HENRY v. The STATE.
John Allan Henry was indicted for aggravated assault and terroristic threats. On August 24, 2005, he pled guilty under North Carolina v. Alford 1 to terroristic threats, and the trial court nolle prossed the aggravated assault charge. Thereafter, Henry never moved to withdraw his guilty plea but instead filed a motion for an out-of-time appeal, which was granted. On appeal, Henry asserts that there was no factual basis for the plea and that it was not entered voluntarily or intelligently because the trial court did not inform him that intent was an element of the offense of terroristic threats. We find these assertions meritless and affirm.
1. Under Alford, the trial court may accept a guilty plea from a defendant who maintains his innocence “if the defendant has intelligently concluded that it is in his best interest to plead guilty and the court has inquired into the factual basis for the plea and sought to resolve the conflict between the plea and the claim of innocence.” 2 Contrary to Henry's argument, the prosecutor established a factual basis for the plea at the plea hearing by stating, without objection, that Henry went into the victim's camper, grabbed him by the arm, pulled out a knife, and threatened to cut out the victim's eyes. The statement was consistent with the indictment, which charged Henry with committing terroristic threats by threatening to cut out the victim's eyes. “A person commits the offense of a terroristic threat when he threatens to commit any crime of violence. OCGA § 16-11-37(a). When the communication of a threat is done to terrorize another, the crime of terroristic threats is complete.” 3 Thus, the facts alleged by the prosecutor “satisfied the elements of the charge[ ] to which [Henry] was pleading guilty.” 4
In attacking the factual basis for the plea, Henry argues that the state's evidence would have been insufficient to convict him of terroristic threats because the victim's testimony would have been uncorroborated. But the existence of a meritorious defense is not a sufficient basis to set aside a guilty plea, because a knowing and voluntary plea acts as a waiver of all defenses, known or unknown.5 Accordingly, we will not consider Henry's challenge to the sufficiency of the evidence.6
2. Henry next contends that his Alford plea was not voluntarily or intelligently entered because the trial court did not inform him that intent was an element of the offense of terroristic threats. The voluntariness and intelligence of an Alford plea is judged by the same standard as a routine guilty plea: “whether the plea represents a voluntary and intelligent choice among the alternative courses of action open to the defendant.” 7 Furthermore,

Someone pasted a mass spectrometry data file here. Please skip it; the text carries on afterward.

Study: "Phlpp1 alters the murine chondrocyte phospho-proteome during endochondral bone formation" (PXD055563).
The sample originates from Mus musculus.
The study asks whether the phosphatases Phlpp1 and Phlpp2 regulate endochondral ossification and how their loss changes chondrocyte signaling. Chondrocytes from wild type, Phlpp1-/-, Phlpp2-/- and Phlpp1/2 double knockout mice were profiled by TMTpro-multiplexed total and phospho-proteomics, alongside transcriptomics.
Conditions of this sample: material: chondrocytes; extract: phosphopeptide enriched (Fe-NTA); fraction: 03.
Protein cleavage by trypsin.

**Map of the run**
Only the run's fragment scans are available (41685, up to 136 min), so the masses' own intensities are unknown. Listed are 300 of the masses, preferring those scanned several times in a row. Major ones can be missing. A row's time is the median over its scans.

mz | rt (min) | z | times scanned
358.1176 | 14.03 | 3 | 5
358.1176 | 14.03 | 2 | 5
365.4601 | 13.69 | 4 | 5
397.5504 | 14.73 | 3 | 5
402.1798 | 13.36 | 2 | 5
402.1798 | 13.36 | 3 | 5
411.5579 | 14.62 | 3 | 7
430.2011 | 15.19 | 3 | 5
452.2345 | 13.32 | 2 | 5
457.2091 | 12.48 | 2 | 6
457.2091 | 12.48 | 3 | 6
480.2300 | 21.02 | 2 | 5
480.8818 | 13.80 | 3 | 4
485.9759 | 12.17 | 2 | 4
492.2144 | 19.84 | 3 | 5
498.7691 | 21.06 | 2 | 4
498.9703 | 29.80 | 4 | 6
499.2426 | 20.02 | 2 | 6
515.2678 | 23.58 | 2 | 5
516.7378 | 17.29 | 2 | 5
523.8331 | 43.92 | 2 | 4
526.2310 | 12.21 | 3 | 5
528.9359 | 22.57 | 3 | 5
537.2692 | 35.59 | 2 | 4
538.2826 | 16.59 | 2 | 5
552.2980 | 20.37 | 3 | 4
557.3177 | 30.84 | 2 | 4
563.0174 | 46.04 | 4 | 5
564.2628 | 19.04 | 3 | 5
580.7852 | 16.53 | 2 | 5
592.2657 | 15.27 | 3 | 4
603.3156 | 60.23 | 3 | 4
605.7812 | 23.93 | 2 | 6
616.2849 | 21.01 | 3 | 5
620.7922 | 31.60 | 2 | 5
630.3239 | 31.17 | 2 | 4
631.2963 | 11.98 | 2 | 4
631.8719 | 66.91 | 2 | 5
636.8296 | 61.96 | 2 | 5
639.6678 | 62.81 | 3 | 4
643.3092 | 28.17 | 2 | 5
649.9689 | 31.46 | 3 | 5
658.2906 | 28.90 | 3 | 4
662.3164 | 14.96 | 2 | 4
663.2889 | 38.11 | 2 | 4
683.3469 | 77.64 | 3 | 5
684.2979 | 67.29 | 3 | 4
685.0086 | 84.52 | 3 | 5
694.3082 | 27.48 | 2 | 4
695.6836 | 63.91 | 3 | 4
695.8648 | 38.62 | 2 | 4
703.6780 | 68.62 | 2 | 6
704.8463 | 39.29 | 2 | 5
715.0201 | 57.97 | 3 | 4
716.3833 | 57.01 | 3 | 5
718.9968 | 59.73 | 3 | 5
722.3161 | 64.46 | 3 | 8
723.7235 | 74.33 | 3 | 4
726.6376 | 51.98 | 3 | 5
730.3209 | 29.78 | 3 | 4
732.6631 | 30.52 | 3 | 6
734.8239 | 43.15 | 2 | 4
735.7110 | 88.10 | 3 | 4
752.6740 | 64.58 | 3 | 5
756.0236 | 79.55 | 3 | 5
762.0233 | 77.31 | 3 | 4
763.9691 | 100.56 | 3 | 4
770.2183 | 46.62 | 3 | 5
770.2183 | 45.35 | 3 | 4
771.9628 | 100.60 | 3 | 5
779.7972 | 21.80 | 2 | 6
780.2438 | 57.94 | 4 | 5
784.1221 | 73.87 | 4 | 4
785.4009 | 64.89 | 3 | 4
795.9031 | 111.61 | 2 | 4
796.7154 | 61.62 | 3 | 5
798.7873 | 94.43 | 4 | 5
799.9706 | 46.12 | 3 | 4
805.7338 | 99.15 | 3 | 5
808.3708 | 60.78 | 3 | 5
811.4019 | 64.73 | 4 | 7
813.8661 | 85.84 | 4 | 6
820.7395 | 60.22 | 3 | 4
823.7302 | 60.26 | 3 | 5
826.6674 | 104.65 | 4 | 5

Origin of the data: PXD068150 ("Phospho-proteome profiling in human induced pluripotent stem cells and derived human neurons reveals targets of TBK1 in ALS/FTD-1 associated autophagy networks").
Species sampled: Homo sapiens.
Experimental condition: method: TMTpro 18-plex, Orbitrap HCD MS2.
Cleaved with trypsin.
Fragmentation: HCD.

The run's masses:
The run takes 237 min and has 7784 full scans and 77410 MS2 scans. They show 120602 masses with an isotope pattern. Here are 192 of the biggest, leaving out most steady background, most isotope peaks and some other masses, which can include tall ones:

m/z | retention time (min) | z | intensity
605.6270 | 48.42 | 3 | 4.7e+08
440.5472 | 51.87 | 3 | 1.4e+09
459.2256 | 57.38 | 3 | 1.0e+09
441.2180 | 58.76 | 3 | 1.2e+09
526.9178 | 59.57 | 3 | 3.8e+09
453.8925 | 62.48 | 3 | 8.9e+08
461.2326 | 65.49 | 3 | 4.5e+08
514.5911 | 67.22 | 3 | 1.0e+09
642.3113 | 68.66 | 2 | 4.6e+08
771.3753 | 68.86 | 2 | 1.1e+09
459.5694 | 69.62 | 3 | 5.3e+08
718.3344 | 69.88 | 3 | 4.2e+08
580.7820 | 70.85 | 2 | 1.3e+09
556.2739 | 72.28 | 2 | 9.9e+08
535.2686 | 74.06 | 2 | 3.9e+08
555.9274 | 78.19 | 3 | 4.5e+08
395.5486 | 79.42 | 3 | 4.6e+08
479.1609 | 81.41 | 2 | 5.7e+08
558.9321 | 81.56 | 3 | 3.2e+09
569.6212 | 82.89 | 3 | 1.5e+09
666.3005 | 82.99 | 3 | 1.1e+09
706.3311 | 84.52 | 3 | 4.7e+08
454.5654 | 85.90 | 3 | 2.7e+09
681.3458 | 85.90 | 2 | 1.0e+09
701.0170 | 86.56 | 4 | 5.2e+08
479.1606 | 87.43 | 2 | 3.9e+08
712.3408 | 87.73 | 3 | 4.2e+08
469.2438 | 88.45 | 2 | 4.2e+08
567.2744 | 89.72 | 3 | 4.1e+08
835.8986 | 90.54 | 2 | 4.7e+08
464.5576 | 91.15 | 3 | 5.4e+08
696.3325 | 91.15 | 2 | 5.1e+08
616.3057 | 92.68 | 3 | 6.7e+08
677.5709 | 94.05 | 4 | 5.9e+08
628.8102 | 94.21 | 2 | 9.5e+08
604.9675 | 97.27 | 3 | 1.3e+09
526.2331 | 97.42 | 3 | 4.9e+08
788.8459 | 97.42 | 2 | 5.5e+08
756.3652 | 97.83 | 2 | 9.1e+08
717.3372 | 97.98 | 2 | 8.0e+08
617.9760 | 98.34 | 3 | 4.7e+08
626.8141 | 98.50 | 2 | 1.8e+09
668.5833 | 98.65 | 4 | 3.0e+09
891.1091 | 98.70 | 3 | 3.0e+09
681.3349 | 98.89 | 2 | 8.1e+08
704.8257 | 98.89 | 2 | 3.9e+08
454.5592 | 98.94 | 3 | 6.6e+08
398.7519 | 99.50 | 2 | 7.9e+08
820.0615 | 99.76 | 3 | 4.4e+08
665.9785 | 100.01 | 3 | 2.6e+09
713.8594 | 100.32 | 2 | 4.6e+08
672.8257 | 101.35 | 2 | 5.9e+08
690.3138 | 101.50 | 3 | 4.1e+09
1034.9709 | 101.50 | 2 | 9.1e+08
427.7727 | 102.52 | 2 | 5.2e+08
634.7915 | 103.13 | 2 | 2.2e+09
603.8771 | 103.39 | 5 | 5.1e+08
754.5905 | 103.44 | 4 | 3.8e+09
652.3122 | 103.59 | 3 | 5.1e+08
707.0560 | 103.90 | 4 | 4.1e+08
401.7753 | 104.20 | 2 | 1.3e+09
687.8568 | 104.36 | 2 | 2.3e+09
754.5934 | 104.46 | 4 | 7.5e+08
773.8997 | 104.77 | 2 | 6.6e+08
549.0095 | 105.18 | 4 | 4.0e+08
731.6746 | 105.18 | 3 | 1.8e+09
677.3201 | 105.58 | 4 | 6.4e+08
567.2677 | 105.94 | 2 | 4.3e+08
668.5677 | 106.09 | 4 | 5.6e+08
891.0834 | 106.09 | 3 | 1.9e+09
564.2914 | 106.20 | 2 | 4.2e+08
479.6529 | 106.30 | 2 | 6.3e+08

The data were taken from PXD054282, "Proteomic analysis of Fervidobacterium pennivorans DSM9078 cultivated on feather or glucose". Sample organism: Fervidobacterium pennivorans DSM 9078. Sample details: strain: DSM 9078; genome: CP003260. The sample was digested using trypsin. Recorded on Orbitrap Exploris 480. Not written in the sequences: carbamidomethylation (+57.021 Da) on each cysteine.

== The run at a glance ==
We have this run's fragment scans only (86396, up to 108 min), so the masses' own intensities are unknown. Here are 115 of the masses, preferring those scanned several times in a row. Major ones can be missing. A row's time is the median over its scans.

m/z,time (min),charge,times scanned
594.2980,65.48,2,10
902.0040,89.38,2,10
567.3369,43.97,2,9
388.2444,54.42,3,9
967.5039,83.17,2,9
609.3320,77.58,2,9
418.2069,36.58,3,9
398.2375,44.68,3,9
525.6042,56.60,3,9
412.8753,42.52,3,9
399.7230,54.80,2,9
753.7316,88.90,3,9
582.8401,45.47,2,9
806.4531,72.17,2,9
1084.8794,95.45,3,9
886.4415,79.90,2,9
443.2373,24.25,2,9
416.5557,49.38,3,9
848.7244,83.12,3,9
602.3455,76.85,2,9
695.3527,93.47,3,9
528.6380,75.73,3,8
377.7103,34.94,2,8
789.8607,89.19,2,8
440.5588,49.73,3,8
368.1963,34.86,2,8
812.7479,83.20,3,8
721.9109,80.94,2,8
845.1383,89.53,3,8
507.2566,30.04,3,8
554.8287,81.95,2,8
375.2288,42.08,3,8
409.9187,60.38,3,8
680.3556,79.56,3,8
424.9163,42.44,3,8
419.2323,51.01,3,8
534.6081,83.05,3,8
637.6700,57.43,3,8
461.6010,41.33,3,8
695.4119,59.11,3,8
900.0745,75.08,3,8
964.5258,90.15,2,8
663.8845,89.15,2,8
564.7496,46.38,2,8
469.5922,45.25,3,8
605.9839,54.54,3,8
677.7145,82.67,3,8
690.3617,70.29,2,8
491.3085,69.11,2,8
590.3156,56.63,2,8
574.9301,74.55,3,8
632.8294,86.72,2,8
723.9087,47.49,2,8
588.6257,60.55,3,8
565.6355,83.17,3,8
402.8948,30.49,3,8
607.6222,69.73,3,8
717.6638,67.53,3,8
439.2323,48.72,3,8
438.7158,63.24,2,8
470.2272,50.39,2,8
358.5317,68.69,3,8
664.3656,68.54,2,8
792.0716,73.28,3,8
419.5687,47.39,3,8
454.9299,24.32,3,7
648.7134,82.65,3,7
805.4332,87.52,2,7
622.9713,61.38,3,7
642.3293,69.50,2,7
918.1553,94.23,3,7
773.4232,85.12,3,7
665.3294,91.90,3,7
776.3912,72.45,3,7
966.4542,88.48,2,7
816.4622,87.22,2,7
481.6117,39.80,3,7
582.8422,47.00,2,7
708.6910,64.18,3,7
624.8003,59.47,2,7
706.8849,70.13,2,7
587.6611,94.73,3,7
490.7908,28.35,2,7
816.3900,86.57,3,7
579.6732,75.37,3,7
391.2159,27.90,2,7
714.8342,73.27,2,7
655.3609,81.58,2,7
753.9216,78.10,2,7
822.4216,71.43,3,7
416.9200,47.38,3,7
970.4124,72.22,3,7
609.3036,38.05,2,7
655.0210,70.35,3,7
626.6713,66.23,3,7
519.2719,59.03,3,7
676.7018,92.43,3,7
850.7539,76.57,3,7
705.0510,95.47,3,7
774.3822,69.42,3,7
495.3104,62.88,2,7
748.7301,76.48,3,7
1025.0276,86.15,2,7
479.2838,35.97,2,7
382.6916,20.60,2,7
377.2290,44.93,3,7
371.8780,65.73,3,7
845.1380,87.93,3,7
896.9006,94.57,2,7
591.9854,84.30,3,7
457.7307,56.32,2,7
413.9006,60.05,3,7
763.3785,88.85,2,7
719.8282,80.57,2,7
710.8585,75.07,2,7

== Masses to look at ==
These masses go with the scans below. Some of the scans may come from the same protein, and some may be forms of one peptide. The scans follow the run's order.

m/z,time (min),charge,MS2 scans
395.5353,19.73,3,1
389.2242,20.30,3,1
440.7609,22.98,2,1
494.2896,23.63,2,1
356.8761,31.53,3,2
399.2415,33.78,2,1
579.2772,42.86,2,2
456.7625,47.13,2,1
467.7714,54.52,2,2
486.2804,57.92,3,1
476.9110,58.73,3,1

[w]hen a defendant challenges the validity of a guilty plea, the state may meet its burden of demonstrating the plea was intelligently and voluntarily entered by two means, (1) showing on the record of the guilty plea hearing that the defendant was cognizant of all of the rights he was waiving and the possible consequences of his plea; or (2) filling a silent record by use of extrinsic evidence that affirmatively shows that the guilty plea was knowing and voluntary.8
The record in the case at bar contains a Petition to Enter Plea of Guilty signed by Henry and his trial counsel in which Henry acknowledged that he fully understood the nature of the charges against him, including any possible defenses, and had discussed his case fully with his attorney. The petition contains a certificate of counsel in which trial counsel certified that he explained to Henry all of the elements of the offense which the prosecution would be required to prove at trial. In his colloquy with the trial court, Henry further acknowledged that he had explained to counsel all of the facts and circumstances surrounding the charges and his attorney explained all defenses he might have. “[A] plea statement form signed by a defendant ․ can be used to show that a guilty plea is knowingly and voluntarily entered, when the plea statement is placed into the record and combined with a colloquy like the one that occurred between the trial court and [Henry] in this case.” 9
Finally, we note that at the time he entered the Alford plea, Henry was on probation for a separate offense, and the court combined the probation revocation hearing with the plea hearing. The court informed Henry that the sentences could have been made to run consecutively, but that the court would order them to run concurrently. The court then sentenced Henry to five years to serve. The court also nolle prossed the aggravated assault charge, and the state agreed to dismiss an accusation charging Henry with two counts of DUI as well as warrants charging him with shoplifting and stalking. The trial court expressly found that Henry entered his plea “freely and voluntarily, and knowingly.” The record supports a determination that Henry's guilty plea was a voluntary and intelligent choice among the alternative courses of action open to him.10
1. 400 U.S. 25, 91 S.Ct. 160, 27 L.Ed.2d 162 (1970).
2. (Footnote omitted.) Duque v. State, 271 Ga.App. 154(1), 608 S.E.2d 738 (2004).
3. (Citations and punctuation omitted.) Jordan v. State, 214 Ga.App. 346, 447 S.E.2d 341 (1994).
4. Green v. State, 265 Ga. 263, 265(2), 454 S.E.2d 466 (1995).
5. See Schlau v. State, 282 Ga.App. 460, 461(1), 638 S.E.2d 895 (2006); Zellmer v. State, 257 Ga.App. 346, 347(1), 571 S.E.2d 174 (2002); Swan v. State, 251 Ga.App. 80, 81(3), 553 S.E.2d 383 (2001).
6. Zellmer, supra; Swan, supra.
7. (Punctuation and footnote omitted.) Ellis v. State, 243 Ga.App. 431, 432, 533 S.E.2d 451 (2000).
8. (Citation omitted.) Gainer v. State, 267 Ga.App. 408, 599 S.E.2d 359 (2004).
9. (Citations and punctuation omitted.) David v. State, 279 Ga.App. 582, 584-585, 631 S.E.2d 714 (2006).
10. Ellis, supra.
JOHNSON, P.J., and PHIPPS, J., concur.